November 11, 2011 (San Francisco, California) — Rotational atherectomy prior to the implantation of a drug-eluting stent (DES) failed to have any impact on in-stent late lumen loss in elderly patients with calcified lesions, according to the results of a new study.

Presenting the results of ROTAXUS today at TCT 2011, lead investigator Dr Gert Richardt (Segeberger Kliniken, Germany) noted the results of the study "went the other way around," with patients treated with the paclitaxel-eluting stent (Taxus, Boston Scientific) alone having less in-stent late lumen loss than those treated with atherectomy prior to receiving the paclitaxel stent. Although he concluded by stating that rotational atherectomy does not increase the efficacy of drug-eluting stents in calcified lesions, he, as well as others, stressed that provisional atherectomy still has a role in patients with complex, calcified lesions and remains useful as a bailout strategy for lesions that cannot be crossed or dilated.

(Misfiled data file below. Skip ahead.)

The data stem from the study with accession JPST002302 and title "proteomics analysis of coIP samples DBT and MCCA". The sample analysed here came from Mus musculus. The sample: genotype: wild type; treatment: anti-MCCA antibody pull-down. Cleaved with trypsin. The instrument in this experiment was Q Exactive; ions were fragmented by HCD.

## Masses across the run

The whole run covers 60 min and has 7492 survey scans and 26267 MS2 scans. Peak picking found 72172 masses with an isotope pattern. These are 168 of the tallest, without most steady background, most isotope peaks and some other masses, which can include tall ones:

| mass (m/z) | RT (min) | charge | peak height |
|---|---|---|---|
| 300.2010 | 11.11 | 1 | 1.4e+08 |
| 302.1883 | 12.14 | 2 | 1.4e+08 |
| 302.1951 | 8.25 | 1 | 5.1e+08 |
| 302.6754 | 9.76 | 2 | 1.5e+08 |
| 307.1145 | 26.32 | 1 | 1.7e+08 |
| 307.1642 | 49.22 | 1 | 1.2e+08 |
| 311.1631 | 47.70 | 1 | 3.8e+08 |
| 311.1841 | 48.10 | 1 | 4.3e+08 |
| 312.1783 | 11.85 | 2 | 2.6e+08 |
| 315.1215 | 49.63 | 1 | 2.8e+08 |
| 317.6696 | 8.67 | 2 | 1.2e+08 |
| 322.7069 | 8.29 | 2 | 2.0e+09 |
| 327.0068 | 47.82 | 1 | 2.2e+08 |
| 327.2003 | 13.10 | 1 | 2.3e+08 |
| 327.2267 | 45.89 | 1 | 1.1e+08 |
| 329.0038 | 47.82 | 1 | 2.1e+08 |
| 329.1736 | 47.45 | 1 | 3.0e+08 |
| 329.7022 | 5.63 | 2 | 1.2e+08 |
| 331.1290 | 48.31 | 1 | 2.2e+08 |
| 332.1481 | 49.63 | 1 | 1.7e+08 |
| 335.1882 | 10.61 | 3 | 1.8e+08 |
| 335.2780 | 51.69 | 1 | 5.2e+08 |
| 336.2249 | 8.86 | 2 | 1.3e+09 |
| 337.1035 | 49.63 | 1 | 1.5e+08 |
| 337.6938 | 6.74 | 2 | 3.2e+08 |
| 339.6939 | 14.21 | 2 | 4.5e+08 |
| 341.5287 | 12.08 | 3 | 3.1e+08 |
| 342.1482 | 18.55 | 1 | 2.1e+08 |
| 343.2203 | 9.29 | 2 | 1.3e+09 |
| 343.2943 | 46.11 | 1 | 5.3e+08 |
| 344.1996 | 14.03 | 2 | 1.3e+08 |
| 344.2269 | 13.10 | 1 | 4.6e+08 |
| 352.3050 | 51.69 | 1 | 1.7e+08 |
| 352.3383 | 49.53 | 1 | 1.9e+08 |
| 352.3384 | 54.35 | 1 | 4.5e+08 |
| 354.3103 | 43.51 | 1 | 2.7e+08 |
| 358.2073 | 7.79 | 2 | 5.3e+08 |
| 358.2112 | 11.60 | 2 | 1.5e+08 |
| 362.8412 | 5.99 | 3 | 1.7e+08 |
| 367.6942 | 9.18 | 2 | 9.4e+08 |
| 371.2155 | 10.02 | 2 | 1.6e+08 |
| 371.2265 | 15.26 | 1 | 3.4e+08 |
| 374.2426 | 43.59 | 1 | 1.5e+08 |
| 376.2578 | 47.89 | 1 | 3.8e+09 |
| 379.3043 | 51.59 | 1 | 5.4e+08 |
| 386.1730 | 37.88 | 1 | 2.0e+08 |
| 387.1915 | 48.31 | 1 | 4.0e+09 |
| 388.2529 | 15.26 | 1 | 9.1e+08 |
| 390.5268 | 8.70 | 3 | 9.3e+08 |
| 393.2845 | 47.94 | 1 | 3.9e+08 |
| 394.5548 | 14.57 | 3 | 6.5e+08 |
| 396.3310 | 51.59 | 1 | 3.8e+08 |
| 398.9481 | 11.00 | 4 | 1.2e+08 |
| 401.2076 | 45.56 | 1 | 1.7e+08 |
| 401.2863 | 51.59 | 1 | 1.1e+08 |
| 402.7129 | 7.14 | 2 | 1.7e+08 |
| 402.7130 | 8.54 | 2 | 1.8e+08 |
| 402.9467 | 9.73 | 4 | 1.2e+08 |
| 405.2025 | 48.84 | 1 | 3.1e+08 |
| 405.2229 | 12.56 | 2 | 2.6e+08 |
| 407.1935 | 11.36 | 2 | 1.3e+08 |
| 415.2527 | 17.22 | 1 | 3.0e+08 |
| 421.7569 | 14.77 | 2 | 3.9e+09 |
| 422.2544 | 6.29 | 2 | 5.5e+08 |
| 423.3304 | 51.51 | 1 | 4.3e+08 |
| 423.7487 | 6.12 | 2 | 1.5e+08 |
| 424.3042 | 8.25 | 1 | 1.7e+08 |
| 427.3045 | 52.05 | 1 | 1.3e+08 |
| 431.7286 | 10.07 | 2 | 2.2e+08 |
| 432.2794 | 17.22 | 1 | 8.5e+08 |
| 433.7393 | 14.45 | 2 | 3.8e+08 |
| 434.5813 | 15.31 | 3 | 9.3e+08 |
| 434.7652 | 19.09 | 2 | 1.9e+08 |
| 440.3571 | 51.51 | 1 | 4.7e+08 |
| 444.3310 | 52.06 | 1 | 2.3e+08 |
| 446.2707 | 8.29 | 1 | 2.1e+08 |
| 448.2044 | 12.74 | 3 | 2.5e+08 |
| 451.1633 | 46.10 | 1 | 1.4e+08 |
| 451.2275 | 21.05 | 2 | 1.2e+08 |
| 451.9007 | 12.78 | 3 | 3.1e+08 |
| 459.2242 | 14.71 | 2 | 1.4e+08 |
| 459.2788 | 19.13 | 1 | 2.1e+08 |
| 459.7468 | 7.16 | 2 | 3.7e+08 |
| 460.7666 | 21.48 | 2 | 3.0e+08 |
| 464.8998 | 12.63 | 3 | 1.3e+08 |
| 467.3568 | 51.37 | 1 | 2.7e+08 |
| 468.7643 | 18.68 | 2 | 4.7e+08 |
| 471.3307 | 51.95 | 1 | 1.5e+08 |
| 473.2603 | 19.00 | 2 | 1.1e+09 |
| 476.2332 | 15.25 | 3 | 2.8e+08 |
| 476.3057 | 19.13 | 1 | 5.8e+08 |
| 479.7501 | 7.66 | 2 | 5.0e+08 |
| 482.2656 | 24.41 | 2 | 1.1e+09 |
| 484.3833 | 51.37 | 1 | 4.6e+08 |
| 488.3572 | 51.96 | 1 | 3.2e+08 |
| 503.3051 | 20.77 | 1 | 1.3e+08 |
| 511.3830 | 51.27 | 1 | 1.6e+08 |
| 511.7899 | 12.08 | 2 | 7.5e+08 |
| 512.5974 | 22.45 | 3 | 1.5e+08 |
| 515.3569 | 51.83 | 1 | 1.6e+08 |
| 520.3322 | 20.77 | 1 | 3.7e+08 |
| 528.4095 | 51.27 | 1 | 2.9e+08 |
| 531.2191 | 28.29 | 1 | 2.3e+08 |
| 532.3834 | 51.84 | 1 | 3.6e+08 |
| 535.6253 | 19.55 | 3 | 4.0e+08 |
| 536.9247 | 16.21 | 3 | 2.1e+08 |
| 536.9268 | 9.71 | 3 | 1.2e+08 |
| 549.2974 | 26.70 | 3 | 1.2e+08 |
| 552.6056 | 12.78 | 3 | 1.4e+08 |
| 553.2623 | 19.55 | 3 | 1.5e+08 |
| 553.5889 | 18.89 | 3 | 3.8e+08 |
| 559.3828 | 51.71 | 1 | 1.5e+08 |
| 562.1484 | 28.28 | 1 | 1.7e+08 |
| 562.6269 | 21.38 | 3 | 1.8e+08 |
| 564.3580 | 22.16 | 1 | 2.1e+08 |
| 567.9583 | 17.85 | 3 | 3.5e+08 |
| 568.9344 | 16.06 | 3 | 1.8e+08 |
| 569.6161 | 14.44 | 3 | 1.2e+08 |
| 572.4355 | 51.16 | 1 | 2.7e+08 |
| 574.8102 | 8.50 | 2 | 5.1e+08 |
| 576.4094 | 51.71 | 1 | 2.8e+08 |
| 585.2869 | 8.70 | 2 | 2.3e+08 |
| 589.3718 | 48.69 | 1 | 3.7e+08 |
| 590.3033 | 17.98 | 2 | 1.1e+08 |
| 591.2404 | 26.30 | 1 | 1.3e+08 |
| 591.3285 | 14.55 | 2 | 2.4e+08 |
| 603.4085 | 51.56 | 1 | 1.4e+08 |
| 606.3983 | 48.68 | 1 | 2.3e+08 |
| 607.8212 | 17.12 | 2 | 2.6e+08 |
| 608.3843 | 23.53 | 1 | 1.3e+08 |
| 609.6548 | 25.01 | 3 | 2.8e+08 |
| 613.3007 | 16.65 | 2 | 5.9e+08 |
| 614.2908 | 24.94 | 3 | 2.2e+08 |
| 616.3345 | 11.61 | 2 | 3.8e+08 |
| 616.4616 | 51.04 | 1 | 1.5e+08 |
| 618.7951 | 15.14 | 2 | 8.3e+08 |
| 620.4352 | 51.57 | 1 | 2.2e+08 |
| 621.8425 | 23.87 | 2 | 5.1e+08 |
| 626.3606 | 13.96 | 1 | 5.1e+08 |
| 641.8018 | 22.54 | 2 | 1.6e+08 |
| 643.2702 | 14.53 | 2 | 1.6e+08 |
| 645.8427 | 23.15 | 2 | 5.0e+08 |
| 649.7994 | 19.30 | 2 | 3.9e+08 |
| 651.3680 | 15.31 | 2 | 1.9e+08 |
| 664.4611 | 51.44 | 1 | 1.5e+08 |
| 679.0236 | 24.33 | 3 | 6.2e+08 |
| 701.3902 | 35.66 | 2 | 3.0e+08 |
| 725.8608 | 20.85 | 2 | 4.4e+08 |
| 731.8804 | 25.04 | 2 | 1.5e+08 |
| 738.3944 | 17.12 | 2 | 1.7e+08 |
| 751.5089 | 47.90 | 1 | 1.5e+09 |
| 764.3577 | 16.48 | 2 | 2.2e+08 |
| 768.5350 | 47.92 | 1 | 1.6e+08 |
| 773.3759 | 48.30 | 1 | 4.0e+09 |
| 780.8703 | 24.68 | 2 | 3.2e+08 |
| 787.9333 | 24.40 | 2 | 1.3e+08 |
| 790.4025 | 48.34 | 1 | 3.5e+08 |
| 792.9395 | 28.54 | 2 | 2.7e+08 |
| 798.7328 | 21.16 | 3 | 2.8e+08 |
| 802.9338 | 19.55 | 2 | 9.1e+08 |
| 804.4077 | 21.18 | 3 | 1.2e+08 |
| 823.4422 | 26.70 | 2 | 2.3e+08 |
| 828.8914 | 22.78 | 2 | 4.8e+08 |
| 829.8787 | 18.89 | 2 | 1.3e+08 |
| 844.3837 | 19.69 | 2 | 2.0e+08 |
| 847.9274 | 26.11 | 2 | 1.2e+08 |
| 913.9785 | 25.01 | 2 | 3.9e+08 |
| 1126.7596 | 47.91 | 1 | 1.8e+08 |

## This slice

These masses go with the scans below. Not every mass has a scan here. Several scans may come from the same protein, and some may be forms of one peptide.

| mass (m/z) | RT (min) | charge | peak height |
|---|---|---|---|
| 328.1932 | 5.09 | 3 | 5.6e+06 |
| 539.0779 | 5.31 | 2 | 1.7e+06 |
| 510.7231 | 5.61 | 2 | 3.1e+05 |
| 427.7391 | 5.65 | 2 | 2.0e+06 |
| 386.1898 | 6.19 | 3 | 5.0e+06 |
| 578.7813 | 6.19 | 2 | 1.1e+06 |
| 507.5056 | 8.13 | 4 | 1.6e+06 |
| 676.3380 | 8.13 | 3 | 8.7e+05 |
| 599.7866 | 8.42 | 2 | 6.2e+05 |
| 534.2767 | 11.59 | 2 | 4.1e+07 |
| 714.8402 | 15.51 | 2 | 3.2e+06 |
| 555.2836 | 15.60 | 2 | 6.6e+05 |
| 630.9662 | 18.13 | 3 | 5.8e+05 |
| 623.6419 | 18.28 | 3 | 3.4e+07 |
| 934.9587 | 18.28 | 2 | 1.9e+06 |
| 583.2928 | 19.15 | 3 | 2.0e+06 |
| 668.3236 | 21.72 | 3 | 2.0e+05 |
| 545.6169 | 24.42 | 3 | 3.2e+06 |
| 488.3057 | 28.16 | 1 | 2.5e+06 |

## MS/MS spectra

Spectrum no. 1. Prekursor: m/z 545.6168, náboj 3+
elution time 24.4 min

"We did not include the most complex patients [in ROTAXUS]," said Richardt during a morning press conference announcing the results. "Maybe if we treated a group of patients even more complex than in this study we would show a benefit of the rotablator."

The ROTAXUS study included 240 patients with stable or unstable angina and coronary artery disease. The primary angiographic inclusion criteria included treatment of a lesion in a native coronary artery with moderate to severe calcification. The primary end point of the study--in-stent late lumen loss at nine months--was 0.44 mm in the atherectomy/paclitaxel-stent arm and 0.31 mm in patients who received the paclitaxel-eluting stent alone. There was no difference in any clinical end points at nine months.

Despite the negative results, Dr Roxana Mehran (Mount Sinai School of Medicine, New York), who was not involved in the trial, stressed that rotational atherectomy still plays a role in clinical practice. "It's important to note that rotational atherectomy still does have a place in our armamentarium, but it would be in the very severely calcified lesions or complex morphologies that would make our procedures easier."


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